Every waking minute was filled with instruction. Group members helped prepare meals, learning how to slice onions or sausage without cutting a finger. They learned how to work computer programs that could read text to them.
And while these tips for daily living were helpful, the home's four staff members had more important goals. Priscilla Ching, the assistant director, said they were building confidence and a positive attitude about blindness.
"I want them to gain a sense of independence and freedom--freedom of choice to live the way they want to live and not be dependent on family or friends or neighbors," she said, having just finished leading the group on a cane trip outside. "If we give them the tools, we give the choice back to them."
After a couple of days at the home, the seniors went public. They showed up at Elk Grove's Old Spaghetti Factory and Target, sleepshades on and white canes in hand.
At Target the six split into two groups and sought help from customer service employees. Debi Black, a staff member, said they need to learn where to turn for assistance.
After comparing sizes of George Foreman Grills and shaking and smelling packages in the candy aisle, they headed for the doors, white canes tapping on the beige linoleum. Sighted customers walked by, their eyes traveling up the canes before stopping on faces wearing navy-blue eye shades resting just beneath gray hair.
"You have to come out of the closet to admit that you can't see and have a problem, and then assume responsibility for yourself," said Ruth Hirschfeld, eighty-four, one of the group members. "The sighted people have to adjust to us. They are as scared of us as we are of total blindness.
"They either overlook or underestimate us. That's where the cane comes in. It tells them we are blind and we will ask if we need help."
Several of the six seniors also have glaucoma, the third leading cause of blindness, behind macular degeneration and diabetes, in people age fifty-five and older. The society's Bashin estimates there are 20,000 blind or visually impaired adults in Sacramento, Placer, El Dorado, Yolo, and Sutter Counties. Half, he said, are over age fifty-five.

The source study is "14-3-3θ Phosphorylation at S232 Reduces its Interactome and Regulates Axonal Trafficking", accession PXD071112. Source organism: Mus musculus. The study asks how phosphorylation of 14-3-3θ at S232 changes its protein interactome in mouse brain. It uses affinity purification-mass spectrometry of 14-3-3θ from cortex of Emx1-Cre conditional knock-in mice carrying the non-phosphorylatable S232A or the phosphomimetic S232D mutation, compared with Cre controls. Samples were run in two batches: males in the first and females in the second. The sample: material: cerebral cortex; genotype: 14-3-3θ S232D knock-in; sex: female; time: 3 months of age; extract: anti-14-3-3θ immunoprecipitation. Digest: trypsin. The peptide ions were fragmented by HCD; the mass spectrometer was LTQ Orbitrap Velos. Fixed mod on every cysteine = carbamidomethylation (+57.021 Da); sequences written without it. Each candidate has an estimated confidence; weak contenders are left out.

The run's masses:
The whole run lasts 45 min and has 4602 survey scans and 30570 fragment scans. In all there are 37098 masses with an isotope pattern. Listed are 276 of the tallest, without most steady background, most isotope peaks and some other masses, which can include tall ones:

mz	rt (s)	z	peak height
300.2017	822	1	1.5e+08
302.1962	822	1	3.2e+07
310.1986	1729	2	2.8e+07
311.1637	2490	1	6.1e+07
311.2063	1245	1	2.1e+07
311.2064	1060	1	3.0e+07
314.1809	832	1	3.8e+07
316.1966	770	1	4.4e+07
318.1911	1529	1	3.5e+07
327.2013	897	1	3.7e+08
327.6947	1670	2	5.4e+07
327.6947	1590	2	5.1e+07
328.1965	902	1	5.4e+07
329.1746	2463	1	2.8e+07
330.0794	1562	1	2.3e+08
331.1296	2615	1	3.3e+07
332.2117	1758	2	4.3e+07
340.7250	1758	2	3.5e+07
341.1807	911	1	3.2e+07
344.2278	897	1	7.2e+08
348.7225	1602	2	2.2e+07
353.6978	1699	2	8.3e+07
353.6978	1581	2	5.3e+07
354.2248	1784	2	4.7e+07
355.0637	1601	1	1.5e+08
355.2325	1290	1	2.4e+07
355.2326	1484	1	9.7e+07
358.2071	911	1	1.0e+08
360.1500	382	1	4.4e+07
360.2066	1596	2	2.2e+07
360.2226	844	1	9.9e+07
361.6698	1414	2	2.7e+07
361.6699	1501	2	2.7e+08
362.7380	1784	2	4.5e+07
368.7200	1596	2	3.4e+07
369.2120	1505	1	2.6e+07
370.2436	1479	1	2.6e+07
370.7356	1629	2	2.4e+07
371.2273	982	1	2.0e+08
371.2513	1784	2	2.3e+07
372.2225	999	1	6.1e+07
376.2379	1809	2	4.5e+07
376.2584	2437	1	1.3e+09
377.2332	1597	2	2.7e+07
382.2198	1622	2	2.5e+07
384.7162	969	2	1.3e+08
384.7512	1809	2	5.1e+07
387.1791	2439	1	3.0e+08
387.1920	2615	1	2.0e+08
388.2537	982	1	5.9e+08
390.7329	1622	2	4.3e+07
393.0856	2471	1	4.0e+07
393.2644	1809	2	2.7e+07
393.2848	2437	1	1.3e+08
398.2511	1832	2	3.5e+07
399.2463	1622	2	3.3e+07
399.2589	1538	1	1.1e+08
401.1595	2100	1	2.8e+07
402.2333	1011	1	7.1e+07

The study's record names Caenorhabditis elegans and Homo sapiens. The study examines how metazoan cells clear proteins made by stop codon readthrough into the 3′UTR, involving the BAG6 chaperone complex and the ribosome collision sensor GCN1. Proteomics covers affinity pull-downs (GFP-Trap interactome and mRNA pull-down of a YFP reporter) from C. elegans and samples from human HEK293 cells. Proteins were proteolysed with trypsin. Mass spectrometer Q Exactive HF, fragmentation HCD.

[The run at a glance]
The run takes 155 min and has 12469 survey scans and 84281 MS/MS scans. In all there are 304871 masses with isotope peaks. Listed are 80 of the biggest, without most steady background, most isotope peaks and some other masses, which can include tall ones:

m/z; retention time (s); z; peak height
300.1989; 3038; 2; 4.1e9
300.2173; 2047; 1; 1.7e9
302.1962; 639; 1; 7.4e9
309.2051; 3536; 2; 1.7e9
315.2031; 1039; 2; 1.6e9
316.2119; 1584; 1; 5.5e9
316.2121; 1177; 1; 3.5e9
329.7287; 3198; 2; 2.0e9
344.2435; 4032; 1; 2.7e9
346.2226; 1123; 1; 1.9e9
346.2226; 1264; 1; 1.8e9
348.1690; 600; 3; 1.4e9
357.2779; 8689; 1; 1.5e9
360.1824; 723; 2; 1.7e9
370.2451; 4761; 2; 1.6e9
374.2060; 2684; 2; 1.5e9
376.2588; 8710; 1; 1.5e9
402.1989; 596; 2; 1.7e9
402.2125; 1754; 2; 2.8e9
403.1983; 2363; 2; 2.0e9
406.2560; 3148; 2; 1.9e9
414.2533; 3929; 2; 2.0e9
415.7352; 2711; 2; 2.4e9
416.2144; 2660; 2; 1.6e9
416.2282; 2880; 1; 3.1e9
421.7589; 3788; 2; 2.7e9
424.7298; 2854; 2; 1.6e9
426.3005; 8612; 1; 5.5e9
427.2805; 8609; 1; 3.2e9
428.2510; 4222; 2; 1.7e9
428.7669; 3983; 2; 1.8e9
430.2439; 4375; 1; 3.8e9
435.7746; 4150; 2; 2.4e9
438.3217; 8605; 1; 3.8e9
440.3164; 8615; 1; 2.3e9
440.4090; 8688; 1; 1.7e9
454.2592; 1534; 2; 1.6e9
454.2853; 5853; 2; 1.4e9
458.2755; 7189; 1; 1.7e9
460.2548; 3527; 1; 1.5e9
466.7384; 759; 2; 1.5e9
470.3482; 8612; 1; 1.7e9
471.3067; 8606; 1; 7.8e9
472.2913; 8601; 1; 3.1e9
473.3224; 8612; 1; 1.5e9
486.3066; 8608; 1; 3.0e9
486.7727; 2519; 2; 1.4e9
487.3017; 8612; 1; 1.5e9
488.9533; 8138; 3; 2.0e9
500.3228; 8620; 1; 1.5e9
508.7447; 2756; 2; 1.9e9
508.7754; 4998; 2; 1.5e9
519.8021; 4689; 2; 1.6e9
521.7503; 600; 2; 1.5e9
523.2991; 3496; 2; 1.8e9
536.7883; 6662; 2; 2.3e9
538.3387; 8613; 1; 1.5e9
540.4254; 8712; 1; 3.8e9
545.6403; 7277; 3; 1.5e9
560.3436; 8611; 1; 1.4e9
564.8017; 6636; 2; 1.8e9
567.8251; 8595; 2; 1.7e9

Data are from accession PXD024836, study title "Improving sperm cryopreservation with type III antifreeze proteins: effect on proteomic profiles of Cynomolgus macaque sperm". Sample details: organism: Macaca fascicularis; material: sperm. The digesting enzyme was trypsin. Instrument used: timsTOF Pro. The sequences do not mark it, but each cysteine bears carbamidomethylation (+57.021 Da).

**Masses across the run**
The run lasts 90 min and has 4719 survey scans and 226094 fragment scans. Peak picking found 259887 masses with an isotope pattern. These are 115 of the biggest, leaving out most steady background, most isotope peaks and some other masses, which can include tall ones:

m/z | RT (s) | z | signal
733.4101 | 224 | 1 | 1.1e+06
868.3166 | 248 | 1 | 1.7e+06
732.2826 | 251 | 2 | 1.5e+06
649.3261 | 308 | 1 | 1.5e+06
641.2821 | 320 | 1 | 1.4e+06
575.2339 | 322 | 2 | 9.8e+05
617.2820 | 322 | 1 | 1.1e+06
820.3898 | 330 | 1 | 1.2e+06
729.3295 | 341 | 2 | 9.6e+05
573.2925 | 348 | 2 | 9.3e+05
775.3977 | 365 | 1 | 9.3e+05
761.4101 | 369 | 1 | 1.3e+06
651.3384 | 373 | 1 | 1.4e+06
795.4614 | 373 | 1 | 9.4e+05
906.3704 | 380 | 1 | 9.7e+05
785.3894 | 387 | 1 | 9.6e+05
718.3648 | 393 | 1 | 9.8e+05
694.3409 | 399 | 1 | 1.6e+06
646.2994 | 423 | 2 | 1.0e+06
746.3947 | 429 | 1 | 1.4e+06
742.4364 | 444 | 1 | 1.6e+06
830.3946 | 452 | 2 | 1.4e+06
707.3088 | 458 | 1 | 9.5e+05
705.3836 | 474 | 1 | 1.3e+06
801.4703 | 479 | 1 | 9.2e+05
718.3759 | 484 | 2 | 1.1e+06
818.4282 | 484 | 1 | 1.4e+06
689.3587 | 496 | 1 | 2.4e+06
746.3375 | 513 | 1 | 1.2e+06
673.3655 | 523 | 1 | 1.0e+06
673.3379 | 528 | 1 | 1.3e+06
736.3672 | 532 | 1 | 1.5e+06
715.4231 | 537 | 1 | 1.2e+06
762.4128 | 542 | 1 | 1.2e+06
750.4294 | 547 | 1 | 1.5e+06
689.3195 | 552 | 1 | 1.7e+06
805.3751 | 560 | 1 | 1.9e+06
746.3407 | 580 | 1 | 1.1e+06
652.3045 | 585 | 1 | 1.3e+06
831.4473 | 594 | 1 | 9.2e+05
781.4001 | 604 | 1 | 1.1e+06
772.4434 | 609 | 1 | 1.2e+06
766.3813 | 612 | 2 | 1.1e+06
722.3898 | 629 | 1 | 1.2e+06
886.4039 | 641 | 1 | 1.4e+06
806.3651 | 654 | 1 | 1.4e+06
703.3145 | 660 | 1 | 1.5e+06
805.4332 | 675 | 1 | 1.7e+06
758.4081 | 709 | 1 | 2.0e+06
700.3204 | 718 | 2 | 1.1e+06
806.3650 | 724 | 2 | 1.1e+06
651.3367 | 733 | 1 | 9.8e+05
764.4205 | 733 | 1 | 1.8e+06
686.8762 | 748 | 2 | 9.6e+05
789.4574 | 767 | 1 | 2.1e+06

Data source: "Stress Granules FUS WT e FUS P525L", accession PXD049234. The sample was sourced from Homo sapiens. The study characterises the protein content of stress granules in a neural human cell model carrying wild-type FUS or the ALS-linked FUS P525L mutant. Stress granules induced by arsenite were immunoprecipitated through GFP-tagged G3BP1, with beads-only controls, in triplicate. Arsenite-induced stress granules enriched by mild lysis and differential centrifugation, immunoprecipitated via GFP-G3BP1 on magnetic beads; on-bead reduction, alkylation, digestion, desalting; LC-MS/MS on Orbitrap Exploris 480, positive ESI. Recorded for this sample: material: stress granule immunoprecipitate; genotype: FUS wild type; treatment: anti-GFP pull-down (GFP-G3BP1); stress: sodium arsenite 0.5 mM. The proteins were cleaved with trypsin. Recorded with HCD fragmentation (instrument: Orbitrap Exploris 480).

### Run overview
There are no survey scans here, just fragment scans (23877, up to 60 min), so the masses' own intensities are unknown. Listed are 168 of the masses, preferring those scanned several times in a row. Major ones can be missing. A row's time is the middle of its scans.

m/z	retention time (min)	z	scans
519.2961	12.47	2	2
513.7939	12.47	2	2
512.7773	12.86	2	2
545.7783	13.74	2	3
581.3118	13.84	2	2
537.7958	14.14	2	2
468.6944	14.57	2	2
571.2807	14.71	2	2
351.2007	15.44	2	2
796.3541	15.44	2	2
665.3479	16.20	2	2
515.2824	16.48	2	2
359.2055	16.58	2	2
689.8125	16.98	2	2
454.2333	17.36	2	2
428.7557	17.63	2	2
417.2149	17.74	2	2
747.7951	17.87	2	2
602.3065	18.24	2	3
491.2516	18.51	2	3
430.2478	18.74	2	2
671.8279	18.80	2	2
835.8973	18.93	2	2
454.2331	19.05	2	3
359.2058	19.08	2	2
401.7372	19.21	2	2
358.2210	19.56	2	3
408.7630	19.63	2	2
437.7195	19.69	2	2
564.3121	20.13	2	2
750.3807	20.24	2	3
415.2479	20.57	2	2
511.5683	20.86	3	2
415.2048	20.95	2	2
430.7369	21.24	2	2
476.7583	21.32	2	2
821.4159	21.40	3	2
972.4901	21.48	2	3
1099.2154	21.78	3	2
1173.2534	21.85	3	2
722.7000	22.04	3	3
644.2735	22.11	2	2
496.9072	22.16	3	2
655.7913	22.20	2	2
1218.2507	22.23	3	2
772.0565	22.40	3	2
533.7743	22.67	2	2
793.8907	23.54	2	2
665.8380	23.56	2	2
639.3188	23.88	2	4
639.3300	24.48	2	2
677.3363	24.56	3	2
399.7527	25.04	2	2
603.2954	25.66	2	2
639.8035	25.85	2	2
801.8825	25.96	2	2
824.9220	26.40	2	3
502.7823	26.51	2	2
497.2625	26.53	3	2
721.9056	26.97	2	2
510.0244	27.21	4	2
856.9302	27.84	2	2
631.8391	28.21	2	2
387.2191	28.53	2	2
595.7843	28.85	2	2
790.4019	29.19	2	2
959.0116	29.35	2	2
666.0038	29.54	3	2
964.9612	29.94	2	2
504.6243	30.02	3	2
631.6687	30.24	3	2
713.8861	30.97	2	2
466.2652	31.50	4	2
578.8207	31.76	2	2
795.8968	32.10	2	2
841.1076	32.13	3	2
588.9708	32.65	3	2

"In the end this isn't about blindness," Bashin said. "This is about whether you are open to change and at what age do you close down to change."
But change can be difficult, especially for seniors, he said. Traditional retreats are usually months long and held in an institutional setting, sometimes outside California. Seniors, he said, need a comfortable environment to help them ease into a new way of living.
Nancy Burns, president of the National Federation of the Blind of California, said the Sacramento society's retreat is the first short-term residential program she has heard of.
"It takes a real adventurous person to go to another state and stay at a center for six to nine months," she said from her office in Burbank. "And most seniors aren't ready for that kind of experience."
Those in the trial-run program said the short stay and homelike setting were what they needed.
"This is all so new to me, every aspect of it," Gutierrez said, sitting on a kitchen stool, eyes covered and waiting her turn with the knife. "I'm learning every day to continue to be independent. At our age you want to be free. This gives us that freedom."